Paul Mannion on the perks and perils of a break from the Dubs

Forward unsure if Kilmacud Crokes clubmate Rory O’Carroll will ever return

Paul Mannion scores a goal against Mayo in the Allianz League. Photograph: Laszlo Geczo/Inpho

Paul Mannion scores a goal against Mayo in the Allianz League. Photograph: Laszlo Geczo/Inpho

 

Paul Mannion knows all about the perks and perils of walking away from the Dublin football team. It gave him the change of scene he wanted, but that doesn’t mean everyone can just walk back in either.

Mannion’s calling came with the chance to study in Beijing in 2015, which meant he missed that entire season with Dublin, when the team won their second All-Ireland under Jim Gavin. The following year his Kilmacud Crokes club mate Rory O’Carroll also walked away, to work in New Zealand, and although the three-time All-Ireland winner is still only 28, there’s no sign of him coming back.

“I don’t know, if I’m honest,” says Mannion. “I could see him coming back with the club at some stage, but genuinely, I don’t know what kind of training he’s been doing over there. So it will be interesting to see what shape he would come back in – if he did come back. It would be great to see him back with the club.

“He’d be keeping an eye out and wishing us the best of luck or congratulations afterwards. But he’s his own man. He’s enjoying himself in New Zealand there with his girlfriend, so he’s happy there.”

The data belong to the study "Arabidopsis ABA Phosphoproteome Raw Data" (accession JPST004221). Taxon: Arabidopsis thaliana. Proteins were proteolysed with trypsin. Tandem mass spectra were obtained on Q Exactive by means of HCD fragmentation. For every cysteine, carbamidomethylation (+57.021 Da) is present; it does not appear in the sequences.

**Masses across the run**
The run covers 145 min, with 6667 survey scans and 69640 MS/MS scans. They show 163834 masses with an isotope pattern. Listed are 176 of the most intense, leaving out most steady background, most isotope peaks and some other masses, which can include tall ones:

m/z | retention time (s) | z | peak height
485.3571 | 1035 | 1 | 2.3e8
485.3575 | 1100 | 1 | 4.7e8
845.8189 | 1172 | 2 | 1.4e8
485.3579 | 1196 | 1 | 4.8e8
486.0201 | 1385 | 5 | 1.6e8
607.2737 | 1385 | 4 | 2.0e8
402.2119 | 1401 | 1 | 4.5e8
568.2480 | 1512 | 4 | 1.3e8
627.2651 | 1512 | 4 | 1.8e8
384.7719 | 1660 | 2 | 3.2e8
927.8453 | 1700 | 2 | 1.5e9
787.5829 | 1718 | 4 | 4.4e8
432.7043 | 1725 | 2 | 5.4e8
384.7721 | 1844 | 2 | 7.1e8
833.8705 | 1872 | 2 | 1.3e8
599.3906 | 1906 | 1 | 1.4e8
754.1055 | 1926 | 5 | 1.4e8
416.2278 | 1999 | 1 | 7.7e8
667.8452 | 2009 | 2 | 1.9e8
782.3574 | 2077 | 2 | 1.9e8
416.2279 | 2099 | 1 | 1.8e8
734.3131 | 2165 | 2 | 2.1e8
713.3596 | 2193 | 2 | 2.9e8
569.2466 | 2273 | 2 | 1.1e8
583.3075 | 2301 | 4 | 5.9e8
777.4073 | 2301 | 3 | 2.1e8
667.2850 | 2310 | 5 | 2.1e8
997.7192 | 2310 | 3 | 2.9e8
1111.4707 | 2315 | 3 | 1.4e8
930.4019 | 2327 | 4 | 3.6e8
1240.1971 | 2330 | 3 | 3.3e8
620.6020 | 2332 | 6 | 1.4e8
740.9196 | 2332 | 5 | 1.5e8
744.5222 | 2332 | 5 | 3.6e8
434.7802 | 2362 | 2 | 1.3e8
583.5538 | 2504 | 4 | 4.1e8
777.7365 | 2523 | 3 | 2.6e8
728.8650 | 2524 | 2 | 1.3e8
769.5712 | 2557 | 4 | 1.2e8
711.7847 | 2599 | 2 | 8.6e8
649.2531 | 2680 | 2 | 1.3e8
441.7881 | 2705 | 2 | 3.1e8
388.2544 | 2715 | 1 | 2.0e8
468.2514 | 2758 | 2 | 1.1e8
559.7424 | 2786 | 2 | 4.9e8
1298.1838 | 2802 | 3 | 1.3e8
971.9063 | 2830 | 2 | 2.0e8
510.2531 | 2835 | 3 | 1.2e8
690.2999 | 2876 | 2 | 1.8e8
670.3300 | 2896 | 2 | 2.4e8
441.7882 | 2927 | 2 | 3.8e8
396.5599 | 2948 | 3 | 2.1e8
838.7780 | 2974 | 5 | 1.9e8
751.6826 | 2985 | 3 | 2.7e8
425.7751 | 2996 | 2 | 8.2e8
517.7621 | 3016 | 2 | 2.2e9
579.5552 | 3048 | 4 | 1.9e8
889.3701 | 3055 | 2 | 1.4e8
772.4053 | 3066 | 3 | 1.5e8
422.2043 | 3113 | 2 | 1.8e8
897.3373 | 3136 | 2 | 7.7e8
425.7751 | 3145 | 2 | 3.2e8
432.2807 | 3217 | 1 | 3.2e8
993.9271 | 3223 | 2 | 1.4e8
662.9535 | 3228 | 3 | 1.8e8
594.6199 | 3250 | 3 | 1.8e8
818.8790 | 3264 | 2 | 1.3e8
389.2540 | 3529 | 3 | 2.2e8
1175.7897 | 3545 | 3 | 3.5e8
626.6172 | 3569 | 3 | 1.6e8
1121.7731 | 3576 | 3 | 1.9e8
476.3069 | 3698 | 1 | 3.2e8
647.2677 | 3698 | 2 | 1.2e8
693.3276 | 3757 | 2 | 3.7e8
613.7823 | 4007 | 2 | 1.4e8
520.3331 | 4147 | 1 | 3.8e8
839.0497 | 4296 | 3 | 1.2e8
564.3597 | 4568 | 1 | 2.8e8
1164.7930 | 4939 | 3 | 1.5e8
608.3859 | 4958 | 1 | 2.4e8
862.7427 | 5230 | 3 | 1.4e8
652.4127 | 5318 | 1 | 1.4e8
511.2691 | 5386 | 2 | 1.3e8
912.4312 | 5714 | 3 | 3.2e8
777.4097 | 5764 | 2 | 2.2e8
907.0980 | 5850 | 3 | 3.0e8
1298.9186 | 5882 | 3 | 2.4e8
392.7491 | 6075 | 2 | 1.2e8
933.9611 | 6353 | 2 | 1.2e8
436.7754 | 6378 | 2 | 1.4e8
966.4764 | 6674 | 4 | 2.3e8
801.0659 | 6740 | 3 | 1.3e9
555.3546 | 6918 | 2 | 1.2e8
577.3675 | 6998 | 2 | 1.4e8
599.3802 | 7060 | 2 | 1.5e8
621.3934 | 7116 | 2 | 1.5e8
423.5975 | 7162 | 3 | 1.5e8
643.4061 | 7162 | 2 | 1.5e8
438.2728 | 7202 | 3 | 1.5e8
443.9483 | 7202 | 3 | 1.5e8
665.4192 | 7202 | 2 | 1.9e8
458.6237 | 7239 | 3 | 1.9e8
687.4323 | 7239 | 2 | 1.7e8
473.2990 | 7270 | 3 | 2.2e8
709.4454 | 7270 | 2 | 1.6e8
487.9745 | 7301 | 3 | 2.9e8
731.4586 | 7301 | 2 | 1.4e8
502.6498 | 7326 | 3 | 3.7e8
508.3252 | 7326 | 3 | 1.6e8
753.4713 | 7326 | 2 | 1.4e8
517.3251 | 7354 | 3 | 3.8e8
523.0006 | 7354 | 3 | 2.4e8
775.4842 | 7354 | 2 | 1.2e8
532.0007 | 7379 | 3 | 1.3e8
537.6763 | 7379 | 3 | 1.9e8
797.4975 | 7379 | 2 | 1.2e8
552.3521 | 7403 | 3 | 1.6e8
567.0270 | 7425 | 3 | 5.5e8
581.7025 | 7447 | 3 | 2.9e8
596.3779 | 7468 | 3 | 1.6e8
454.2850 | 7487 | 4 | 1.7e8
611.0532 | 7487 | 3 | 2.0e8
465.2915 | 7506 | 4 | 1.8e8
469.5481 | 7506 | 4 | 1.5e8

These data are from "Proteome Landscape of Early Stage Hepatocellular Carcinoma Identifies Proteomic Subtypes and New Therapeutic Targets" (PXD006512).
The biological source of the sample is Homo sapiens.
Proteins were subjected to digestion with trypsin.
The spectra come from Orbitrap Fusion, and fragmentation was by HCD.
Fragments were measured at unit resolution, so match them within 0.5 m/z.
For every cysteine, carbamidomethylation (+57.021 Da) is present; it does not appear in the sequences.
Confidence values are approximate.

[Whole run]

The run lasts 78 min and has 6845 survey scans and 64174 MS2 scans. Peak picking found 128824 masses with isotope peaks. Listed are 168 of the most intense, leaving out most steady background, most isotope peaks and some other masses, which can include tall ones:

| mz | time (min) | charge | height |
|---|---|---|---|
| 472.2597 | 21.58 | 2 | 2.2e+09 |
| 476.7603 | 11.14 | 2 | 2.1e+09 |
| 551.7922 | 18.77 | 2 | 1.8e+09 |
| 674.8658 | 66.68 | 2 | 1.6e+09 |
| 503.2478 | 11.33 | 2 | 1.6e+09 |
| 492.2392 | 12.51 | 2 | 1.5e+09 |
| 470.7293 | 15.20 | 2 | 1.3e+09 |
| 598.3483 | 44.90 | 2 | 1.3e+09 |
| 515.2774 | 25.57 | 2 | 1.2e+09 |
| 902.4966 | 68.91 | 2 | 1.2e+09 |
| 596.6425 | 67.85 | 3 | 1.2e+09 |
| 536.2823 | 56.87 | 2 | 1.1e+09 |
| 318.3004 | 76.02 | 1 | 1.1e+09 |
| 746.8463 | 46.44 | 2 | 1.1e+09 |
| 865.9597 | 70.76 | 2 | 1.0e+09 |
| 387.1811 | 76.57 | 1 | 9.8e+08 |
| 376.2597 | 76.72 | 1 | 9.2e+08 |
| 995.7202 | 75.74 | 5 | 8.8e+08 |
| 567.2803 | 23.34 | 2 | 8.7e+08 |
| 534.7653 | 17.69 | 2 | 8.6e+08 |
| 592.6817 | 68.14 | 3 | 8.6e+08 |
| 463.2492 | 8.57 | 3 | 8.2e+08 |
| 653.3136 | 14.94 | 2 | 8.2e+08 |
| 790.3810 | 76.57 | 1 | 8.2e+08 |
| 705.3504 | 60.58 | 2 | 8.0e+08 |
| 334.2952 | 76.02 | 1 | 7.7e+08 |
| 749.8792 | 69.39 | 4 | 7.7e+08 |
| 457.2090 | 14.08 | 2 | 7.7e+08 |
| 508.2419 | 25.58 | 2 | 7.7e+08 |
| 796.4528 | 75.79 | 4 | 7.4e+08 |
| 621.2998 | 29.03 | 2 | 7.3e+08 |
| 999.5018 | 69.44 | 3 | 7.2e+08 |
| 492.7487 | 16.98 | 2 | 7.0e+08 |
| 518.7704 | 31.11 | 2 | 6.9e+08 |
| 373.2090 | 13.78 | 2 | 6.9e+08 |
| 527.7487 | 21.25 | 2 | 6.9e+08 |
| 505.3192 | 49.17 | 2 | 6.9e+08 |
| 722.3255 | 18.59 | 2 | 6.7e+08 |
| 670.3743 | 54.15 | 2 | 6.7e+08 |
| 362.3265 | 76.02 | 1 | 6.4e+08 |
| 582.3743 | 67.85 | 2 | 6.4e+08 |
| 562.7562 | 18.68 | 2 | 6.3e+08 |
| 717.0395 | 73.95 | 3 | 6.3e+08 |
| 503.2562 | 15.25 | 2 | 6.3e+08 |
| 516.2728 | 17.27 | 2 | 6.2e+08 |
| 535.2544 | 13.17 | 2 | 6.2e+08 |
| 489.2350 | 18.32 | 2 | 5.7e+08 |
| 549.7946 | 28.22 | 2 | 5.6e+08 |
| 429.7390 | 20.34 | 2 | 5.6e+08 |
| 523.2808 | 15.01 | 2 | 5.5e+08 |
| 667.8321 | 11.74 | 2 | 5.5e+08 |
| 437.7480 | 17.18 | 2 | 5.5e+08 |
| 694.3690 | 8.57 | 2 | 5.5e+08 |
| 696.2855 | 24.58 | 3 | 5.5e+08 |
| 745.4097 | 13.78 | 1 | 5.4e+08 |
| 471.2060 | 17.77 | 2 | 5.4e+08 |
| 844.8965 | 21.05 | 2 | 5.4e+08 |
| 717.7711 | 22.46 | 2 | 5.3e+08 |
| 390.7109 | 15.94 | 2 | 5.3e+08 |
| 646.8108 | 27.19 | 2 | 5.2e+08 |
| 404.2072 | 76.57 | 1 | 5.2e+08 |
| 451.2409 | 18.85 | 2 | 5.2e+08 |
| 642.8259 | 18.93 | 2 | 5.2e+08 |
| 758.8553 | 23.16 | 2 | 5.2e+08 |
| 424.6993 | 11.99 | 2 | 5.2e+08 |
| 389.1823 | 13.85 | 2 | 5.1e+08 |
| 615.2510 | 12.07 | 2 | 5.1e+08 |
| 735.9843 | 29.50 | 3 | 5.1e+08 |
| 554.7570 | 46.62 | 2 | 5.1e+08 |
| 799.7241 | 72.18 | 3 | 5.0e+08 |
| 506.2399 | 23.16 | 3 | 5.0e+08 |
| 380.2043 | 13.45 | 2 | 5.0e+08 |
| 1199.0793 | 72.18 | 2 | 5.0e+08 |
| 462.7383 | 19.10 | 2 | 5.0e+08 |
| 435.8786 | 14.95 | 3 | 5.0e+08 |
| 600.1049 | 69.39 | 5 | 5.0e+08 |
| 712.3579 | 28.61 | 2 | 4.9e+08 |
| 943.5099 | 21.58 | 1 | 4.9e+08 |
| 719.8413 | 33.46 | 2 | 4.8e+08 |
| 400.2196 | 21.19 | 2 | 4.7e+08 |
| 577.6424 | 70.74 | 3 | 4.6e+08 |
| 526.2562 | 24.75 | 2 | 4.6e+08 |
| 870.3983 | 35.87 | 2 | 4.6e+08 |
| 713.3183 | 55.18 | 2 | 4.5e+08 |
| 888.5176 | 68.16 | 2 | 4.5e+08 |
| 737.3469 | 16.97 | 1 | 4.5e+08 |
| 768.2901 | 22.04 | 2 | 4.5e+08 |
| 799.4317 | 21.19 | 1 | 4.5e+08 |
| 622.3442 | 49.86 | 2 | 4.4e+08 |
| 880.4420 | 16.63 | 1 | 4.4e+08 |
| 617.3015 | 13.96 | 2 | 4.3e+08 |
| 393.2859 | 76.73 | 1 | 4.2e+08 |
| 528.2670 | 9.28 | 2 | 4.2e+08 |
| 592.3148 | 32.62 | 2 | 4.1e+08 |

Mannion has no regrets about his year in Beijing, even if he’s gone down a different career path, in management consultant, nothing to do with China or Beijing.

“The immediate year I came back the first year wasn’t the best, 2016 I was probably a bit rusty at times throughout that year. I suppose in the grand scheme of things, thinking long-term, I think it definitely helped me – personal development as much as anything else, having that experience from being abroad, studying a different language, meeting different people. In that sense it helped a lot.

“I’m not sure what way it is in other counties, but for me when I said it to Jim (Gavin) he was open to it, I said it was something I wanted to do, he was happy for me to go. I’m not so sure he’d be so happy if everybody said ‘I want to take a year off.’ I knew before I went that I’d be starting at ground zero so to speak and that I’d have to earn my place back or I might never get back.

“It was something I’d decided on doing before I ever played with Dublin, so I wanted to stick with it.”

The Irish Times Logo
Commenting on The Irish Times has changed. To comment you must now be an Irish Times subscriber.
SUBSCRIBE
GO BACK
Error Image
The account details entered are not currently associated with an Irish Times subscription. Please subscribe to sign in to comment.
Comment Sign In

Forgot password?
The Irish Times Logo
Thank you
You should receive instructions for resetting your password. When you have reset your password, you can Sign In.
The Irish Times Logo
Please choose a screen name. This name will appear beside any comments you post. Your screen name should follow the standards set out in our community standards.
Screen Name Selection

Hello

Please choose a screen name. This name will appear beside any comments you post. Your screen name should follow the standards set out in our community standards.

The Irish Times Logo
Commenting on The Irish Times has changed. To comment you must now be an Irish Times subscriber.
SUBSCRIBE
Forgot Password
Please enter your email address so we can send you a link to reset your password.

Sign In

Your Comments
We reserve the right to remove any content at any time from this Community, including without limitation if it violates the Community Standards. We ask that you report content that you in good faith believe violates the above rules by clicking the Flag link next to the offending comment or by filling out this form. New comments are only accepted for 3 days from the date of publication.